“Keep politics out of women’s health.”
In the extraordinary amount of activity surrounding the Komen’s foundation decision to stop funding Planned Parenthood for mammograms, you have probably heard something along the lines of “keep politics out of women’s health.” Komen was frequently criticized for making a politically-motivated move.
Of course it was a politically-motivated move. My question to us all: is it not also a political move to restore the funding? Is not funding mammograms for poor women inherently a political act?
You see, I believe that the personal is always political. I believe that all of our acts are rooted in our values and deepest held beliefs about good and bad, right and wrong. It’s impossible not to be ‘political.’ What you do as a human being on this earth inevitably makes a claim on what you believe and what you believe is good and right, and what you believe is harmful and wrong.
Similarly, many of us in prochoice and reproductive justice communities rejoiced at the Obama administration’s recent decision to require health plans to fully cover contraceptive services for employees, including many religiously-affiliated institutions like Catholic hospitals and universities. Only not-for-profit employers who have “the inculcation of religious values as their purpose, primarily employ individuals who hold certain religious beliefs and primarily serve a population with those religious tenets” are exempt.
Obama was applauded for resisting “religion’s” influence on policy and women’s health.
But, you see, it’s impossible NOT to have religious or spiritual beliefs (humanism and atheism included) affect decisions, whether you are a toll-booth operator or a politician in office. Perhaps this is why Obama said his Christian faith guided his policy decisions.
Furthermore, statements about keeping religion out of women’s health seems to assume that all religion is antagonistic to women’s health. But what if my values, morals, even my religion is exactly what commands me to support contraception, mammograms, and accessible abortion, particularly for those impoverished and marginalized? Once again, the Left implicitly cedes the ground of ethics, morality, religion and spirituality to conservatives.
I get so frustrated as I routinely see Liberals and Lefties clutch onto the crumbling modern tenets of the secular vs. the religious.
Do we not realize that what many of us call secularism in the United States is actually referring to the values and culture of White/Anglo (men’s)-Protestantism? The separation of church and state was a religious concept developed in Puritan communities to protect churches from the corrupting influences of government. The idea of secularism is rooted in the Calvinist notions of adiaphora or “things indifferent,” from which John Locke developed his powerful and influential ideas of government. “Things indifferent” for Calvin and his interpreters, and for Locke, includes anything in the world that is not necessary for “salvation.” What falls under the power of the state as opposed to the power of religious faith? Things indifferent–things not necessary for salvation.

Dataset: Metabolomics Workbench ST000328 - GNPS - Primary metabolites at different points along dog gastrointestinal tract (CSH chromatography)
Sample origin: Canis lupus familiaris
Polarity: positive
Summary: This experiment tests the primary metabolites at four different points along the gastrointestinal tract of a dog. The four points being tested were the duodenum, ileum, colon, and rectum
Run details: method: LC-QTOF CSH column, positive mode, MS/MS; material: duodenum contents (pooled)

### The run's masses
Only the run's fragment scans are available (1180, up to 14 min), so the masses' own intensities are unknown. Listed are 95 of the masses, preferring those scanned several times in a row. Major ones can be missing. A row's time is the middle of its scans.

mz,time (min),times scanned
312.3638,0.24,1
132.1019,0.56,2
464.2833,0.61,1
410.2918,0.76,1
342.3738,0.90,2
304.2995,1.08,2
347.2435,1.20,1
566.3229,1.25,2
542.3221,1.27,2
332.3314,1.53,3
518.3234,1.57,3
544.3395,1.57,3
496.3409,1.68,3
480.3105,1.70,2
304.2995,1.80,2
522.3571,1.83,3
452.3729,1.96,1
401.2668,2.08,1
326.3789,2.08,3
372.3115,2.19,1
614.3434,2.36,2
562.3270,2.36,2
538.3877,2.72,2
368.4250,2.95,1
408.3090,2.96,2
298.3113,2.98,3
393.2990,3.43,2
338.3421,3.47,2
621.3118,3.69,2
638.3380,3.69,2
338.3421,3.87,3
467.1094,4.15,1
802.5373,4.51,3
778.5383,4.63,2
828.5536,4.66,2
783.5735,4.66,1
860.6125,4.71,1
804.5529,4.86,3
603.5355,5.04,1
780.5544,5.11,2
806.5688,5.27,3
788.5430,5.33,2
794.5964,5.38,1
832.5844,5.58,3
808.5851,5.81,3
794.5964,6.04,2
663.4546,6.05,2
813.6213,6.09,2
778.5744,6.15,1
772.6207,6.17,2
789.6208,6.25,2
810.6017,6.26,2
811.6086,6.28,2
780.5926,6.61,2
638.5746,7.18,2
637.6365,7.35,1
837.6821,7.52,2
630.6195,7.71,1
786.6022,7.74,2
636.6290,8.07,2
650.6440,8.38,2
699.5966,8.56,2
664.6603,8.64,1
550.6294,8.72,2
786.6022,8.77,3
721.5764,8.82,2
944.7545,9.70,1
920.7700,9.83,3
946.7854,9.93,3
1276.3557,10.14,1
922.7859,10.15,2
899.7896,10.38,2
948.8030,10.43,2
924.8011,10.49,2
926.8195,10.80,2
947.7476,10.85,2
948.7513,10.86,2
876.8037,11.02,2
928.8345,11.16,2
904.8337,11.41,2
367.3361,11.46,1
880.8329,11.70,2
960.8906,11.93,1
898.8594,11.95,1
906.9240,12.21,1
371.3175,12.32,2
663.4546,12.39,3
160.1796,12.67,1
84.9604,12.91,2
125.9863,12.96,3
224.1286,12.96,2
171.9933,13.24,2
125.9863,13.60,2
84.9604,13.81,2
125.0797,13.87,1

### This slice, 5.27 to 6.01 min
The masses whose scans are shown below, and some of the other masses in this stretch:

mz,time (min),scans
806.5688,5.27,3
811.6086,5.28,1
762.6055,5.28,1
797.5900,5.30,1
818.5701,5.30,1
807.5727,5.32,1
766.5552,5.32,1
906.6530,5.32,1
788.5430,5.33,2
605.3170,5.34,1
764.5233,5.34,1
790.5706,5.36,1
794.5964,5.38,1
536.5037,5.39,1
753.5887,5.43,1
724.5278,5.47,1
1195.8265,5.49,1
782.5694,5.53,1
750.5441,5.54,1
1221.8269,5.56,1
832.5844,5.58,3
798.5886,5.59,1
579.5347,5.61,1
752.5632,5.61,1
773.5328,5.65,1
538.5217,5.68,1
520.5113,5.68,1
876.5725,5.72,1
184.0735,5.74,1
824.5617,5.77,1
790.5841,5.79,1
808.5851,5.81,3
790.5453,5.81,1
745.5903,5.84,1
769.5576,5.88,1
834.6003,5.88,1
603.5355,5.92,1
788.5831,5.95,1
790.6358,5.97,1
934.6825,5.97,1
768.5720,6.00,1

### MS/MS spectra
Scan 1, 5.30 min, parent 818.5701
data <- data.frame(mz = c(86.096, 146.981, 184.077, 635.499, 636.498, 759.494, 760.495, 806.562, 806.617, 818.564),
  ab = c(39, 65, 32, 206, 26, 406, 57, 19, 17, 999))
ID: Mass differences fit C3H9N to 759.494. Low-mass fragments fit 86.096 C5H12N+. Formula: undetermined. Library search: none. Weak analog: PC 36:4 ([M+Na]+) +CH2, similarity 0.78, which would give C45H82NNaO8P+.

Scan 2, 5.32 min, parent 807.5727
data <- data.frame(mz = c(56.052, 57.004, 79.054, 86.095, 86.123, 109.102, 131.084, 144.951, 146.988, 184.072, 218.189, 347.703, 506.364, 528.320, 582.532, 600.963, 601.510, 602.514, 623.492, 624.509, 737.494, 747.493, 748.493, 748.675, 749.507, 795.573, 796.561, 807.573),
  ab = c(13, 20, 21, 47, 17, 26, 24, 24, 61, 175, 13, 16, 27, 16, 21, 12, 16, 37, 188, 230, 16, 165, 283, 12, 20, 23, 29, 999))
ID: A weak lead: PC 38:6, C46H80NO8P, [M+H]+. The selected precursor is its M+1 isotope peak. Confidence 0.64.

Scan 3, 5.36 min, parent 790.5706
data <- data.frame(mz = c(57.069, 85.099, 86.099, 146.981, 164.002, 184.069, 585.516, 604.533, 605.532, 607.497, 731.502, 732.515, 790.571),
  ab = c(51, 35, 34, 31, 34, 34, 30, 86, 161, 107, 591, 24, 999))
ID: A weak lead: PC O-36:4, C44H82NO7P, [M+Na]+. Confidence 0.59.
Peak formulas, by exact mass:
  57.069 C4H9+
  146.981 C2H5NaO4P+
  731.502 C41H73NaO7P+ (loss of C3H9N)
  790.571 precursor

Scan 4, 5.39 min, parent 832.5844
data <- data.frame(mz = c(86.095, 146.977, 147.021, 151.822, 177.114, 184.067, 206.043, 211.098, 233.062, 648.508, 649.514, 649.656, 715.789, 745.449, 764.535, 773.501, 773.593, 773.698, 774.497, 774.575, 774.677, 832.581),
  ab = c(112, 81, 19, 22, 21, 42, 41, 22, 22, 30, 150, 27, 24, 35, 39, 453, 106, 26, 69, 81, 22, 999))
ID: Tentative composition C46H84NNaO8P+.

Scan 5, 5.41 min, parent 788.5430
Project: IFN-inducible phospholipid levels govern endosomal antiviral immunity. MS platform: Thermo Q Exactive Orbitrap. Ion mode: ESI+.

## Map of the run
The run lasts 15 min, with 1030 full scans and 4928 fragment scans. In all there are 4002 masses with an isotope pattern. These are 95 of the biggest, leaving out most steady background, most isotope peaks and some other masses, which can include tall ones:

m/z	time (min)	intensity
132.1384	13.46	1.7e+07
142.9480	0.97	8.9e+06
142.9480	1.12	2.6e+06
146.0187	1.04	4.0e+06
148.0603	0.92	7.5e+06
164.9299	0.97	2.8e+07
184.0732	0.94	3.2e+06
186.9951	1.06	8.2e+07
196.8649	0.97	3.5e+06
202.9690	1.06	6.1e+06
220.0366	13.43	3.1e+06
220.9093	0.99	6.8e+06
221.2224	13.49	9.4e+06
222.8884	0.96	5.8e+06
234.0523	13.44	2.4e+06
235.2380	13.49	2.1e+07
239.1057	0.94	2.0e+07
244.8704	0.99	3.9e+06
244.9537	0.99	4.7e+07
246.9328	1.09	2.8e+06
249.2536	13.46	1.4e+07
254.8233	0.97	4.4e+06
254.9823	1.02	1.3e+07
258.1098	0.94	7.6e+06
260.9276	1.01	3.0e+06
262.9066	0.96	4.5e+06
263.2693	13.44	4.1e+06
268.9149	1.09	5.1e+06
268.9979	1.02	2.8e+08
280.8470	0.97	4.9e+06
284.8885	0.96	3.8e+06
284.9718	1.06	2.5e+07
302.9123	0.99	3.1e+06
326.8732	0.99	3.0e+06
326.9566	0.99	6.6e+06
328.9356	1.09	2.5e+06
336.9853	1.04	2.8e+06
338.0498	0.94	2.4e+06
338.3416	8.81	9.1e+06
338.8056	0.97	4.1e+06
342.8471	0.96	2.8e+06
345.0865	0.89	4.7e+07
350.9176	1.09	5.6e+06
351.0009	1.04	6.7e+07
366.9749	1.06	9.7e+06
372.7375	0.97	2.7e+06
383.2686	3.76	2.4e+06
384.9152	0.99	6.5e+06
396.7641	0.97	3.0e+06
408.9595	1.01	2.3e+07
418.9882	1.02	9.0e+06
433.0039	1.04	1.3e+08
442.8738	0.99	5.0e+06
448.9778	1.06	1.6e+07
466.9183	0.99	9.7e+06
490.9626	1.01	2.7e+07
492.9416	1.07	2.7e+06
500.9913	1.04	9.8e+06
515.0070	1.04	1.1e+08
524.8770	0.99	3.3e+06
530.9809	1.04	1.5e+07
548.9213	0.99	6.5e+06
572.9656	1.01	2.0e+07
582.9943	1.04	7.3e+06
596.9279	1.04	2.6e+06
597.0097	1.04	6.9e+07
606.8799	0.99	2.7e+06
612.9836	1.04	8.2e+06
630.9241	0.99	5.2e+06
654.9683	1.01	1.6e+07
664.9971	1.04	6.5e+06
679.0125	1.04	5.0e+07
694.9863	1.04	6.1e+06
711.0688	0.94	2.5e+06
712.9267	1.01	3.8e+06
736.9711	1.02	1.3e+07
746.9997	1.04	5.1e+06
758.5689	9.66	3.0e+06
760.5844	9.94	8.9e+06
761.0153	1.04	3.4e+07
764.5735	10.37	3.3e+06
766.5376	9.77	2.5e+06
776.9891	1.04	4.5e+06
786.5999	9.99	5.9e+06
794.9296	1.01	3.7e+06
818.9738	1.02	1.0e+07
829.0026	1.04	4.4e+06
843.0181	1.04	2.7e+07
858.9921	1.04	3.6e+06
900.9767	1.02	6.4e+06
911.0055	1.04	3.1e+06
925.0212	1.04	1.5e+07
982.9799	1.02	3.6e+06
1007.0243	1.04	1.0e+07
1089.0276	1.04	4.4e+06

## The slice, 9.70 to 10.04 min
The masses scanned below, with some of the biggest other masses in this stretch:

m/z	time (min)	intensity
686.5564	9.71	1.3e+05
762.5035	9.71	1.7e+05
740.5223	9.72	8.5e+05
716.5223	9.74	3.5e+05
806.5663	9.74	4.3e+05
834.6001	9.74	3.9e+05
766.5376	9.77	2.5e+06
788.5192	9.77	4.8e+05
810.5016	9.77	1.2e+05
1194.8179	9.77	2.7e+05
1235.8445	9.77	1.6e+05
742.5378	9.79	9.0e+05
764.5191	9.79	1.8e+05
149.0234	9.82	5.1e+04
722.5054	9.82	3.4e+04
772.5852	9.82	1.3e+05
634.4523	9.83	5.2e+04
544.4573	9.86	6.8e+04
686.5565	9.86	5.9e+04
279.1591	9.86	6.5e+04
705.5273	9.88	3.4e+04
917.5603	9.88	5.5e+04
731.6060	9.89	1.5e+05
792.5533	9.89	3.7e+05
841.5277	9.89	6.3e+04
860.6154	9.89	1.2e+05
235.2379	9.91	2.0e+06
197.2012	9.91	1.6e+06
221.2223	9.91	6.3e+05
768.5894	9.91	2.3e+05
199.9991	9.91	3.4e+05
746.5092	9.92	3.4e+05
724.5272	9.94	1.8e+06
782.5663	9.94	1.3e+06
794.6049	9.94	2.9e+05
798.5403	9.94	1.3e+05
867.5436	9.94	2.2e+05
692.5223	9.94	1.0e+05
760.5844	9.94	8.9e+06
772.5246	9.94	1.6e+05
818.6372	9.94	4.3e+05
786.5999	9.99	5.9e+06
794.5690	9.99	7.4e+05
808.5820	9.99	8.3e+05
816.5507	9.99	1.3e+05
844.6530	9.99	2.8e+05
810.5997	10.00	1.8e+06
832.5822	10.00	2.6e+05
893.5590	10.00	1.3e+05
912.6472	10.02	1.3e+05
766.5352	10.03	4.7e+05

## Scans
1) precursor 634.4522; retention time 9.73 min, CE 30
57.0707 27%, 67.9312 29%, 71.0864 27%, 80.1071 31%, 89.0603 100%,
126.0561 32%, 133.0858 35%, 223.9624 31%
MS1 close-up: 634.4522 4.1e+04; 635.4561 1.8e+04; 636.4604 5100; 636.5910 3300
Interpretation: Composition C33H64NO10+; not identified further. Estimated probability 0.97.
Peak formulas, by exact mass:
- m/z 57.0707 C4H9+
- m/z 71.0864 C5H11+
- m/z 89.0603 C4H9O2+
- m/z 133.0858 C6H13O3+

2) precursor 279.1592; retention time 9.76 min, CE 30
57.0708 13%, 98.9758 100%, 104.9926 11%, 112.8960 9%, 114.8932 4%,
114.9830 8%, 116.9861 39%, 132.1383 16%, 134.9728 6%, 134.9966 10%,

I will not bore you further with theological or Christian doctrine but to say that our secular ideas were born out of Protestant Christian ones.
My religious tradition disagreed with those Calvinist tenets and states that everything matters for salvation–for healing and for justice. And therefore, all that I do and believe is a matter of my values, my morals, my religion, and my spirituality–including my beliefs that all people have an individual right to conscience and the means for fulfilling that conscience. Which means that I believe women should have unfettered access to contraception, mammograms, and abortion, regardless of financial resources.
Many secular folks on the Left deny claims that our nation is a “Christian” nation. Yet, if you ask a Jew or a Muslim or Hindu, I bet they would agree that, in fact, the United States is a Christian nation. By failing to acknowledge the dominance of (Protestant) Christian culture and values, we on the Left hinder our abilities to fulfil liberal dreams of a pluralistic and just society.
The Left will not achieve it’s goals by making dated and problematic arguments regarding secular and the religious, or by arguing for keeping “politics” out of women’s health. We will not achieve our goals by arguing that we are somehow universally right. We will win by arguing that our policy proposals are most effective at minimizing unnecessary suffering in this world.
Women’s health is inherently political. And dare I say, women’s health is inherently religious.